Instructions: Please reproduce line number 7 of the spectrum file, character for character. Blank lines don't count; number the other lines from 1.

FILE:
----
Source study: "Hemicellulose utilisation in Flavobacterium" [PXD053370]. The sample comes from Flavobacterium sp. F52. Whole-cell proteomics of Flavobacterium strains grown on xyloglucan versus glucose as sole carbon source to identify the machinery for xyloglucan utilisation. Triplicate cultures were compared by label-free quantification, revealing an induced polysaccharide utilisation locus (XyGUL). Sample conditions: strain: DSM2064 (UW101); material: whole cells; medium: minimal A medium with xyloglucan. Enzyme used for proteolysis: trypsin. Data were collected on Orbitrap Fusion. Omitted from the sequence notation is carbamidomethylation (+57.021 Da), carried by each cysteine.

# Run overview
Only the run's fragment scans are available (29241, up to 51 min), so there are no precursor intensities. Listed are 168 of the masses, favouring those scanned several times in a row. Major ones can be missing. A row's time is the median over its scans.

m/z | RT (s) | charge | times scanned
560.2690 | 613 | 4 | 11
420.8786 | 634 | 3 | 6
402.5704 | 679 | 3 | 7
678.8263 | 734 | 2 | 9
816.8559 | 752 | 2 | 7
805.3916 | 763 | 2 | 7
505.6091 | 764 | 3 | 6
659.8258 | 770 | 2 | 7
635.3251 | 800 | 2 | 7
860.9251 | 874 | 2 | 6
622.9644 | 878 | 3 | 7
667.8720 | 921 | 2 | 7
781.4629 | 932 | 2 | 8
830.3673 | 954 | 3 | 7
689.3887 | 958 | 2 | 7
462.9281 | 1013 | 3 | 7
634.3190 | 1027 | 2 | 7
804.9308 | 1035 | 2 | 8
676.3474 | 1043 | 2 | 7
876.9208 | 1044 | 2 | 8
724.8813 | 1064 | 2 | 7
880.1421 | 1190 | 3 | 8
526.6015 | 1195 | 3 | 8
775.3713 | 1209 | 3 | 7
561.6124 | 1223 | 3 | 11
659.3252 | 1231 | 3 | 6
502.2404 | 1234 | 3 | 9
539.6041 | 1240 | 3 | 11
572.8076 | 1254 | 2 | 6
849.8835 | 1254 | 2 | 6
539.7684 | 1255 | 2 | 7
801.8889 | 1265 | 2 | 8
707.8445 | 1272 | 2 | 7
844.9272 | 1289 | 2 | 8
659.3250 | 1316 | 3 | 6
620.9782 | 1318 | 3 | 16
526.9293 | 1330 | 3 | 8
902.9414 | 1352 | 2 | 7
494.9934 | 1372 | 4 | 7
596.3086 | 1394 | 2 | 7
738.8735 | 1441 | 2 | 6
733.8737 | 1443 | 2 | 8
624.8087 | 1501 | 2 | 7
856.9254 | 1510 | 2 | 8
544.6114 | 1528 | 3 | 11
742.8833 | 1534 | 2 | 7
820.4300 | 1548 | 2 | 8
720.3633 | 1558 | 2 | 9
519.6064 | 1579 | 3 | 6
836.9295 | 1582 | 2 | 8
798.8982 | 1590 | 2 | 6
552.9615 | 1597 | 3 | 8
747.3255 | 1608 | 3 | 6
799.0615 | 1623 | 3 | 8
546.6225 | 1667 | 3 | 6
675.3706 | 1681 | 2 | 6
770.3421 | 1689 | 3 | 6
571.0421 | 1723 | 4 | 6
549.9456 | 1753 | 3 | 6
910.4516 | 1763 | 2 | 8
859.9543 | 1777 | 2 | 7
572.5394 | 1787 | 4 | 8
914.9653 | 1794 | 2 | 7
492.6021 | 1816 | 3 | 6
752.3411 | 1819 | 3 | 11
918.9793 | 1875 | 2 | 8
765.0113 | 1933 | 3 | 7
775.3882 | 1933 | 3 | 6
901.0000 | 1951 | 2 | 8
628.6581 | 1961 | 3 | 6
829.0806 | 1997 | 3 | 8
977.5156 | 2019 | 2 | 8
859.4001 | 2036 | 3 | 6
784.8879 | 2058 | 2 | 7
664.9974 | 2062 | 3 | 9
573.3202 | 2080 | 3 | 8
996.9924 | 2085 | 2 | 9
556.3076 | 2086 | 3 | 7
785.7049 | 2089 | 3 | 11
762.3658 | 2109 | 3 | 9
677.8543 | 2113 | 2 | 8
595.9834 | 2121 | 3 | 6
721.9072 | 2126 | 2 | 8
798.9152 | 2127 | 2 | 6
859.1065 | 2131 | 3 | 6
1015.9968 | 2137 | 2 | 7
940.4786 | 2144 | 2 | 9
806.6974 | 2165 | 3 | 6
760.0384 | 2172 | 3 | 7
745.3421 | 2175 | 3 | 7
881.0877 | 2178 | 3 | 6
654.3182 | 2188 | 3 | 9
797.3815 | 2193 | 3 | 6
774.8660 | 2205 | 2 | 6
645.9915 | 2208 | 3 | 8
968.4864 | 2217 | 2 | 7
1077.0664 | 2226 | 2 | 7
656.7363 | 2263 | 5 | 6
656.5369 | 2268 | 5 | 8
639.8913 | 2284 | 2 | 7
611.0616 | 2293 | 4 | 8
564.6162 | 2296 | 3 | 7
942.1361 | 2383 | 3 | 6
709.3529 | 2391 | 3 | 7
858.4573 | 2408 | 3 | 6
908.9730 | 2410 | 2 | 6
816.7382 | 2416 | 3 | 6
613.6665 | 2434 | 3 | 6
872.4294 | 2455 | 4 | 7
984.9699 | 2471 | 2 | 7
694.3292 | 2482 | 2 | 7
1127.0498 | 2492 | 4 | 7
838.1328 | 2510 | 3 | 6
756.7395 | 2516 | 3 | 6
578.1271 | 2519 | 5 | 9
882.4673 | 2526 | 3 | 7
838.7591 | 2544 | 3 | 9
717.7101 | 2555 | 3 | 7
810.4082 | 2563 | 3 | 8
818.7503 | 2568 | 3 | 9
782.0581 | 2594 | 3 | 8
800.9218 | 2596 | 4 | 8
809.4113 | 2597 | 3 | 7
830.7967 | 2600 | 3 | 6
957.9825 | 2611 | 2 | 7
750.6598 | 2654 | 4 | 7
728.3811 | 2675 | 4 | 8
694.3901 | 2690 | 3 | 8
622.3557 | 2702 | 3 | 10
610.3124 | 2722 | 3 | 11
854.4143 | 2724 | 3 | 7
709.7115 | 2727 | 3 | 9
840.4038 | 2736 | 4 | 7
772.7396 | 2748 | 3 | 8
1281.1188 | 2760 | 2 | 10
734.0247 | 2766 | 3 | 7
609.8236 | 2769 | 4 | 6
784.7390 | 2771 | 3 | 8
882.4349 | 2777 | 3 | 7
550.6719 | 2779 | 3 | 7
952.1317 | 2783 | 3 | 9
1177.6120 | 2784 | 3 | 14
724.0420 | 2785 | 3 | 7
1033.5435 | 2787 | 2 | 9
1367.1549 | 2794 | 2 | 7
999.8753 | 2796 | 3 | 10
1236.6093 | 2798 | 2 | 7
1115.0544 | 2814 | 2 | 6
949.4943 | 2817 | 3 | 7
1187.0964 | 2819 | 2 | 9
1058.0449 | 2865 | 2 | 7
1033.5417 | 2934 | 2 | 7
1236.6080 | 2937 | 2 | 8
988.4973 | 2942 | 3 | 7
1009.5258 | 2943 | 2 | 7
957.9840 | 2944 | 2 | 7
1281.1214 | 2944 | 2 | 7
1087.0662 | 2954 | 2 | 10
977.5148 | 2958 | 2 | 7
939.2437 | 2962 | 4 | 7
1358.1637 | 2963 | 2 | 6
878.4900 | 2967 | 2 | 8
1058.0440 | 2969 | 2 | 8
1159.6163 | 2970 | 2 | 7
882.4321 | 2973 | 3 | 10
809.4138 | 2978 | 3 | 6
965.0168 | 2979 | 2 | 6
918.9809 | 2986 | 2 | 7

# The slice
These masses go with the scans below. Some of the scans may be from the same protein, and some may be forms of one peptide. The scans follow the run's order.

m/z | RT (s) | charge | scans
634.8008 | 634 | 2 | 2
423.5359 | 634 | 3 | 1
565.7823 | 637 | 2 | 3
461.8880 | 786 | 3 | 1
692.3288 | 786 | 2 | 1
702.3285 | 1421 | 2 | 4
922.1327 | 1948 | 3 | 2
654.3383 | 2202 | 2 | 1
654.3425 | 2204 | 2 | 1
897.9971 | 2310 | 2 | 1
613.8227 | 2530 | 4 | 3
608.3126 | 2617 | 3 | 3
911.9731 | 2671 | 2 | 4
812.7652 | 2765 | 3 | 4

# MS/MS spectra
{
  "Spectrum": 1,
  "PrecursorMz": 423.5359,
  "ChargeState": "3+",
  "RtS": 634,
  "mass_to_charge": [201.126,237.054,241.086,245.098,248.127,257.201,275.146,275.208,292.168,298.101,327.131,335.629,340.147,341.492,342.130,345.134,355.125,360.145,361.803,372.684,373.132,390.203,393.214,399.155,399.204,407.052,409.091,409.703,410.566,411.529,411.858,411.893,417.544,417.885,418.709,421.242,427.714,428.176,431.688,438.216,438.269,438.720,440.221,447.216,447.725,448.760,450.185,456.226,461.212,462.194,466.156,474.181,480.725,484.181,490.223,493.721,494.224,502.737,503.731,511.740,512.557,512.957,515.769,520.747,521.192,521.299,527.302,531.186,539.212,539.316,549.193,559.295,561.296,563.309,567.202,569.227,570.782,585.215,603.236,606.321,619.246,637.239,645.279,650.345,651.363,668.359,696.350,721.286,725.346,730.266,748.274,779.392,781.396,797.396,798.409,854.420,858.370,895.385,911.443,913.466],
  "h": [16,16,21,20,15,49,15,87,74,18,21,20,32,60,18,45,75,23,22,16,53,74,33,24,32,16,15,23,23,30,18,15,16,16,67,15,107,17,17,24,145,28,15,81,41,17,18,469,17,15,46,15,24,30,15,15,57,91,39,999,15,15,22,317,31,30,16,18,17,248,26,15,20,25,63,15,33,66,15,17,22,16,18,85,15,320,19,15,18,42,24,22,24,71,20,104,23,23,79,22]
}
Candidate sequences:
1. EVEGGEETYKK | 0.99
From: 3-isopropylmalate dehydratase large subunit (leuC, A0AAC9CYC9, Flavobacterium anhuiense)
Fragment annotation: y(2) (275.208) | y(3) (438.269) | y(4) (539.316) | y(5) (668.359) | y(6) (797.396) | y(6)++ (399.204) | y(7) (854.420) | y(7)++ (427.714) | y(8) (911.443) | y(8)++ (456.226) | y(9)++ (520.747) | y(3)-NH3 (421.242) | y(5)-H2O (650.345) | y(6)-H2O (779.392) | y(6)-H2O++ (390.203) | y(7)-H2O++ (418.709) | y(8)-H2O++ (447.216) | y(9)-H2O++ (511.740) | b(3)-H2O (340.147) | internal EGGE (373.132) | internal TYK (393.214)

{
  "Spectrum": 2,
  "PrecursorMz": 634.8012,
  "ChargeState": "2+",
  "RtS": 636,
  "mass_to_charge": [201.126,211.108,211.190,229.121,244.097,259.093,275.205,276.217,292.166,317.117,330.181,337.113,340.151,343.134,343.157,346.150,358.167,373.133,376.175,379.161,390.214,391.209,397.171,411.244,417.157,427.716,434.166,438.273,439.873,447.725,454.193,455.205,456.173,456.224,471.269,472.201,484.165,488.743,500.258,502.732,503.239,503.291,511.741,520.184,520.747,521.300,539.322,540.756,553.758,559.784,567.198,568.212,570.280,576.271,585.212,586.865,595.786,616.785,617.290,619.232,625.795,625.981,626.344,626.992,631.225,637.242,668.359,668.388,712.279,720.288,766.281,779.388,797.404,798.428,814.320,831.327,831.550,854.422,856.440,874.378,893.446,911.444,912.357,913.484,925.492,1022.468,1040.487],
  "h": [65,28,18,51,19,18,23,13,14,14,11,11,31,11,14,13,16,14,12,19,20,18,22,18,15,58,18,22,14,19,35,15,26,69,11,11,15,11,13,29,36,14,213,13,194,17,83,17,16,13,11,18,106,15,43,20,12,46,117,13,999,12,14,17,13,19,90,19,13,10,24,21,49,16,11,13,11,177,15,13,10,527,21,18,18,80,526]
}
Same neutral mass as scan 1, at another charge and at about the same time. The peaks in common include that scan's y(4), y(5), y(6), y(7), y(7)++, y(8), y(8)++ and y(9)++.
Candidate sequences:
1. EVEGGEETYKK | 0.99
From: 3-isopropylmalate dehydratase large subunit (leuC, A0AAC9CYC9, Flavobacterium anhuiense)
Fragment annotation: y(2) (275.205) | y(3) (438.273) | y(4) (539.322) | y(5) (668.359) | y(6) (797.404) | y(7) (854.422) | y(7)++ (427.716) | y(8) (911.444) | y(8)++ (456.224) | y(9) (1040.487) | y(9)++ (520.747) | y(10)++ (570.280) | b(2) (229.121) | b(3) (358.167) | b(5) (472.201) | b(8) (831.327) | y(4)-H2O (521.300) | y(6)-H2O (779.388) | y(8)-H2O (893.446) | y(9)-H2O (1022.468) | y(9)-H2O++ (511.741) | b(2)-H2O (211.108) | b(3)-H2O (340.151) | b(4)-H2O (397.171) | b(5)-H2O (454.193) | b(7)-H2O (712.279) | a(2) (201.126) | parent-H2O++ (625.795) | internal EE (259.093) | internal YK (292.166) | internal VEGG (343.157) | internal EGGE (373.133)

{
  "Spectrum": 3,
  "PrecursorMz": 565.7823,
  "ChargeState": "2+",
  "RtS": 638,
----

402.5704 | 679 | 3 | 7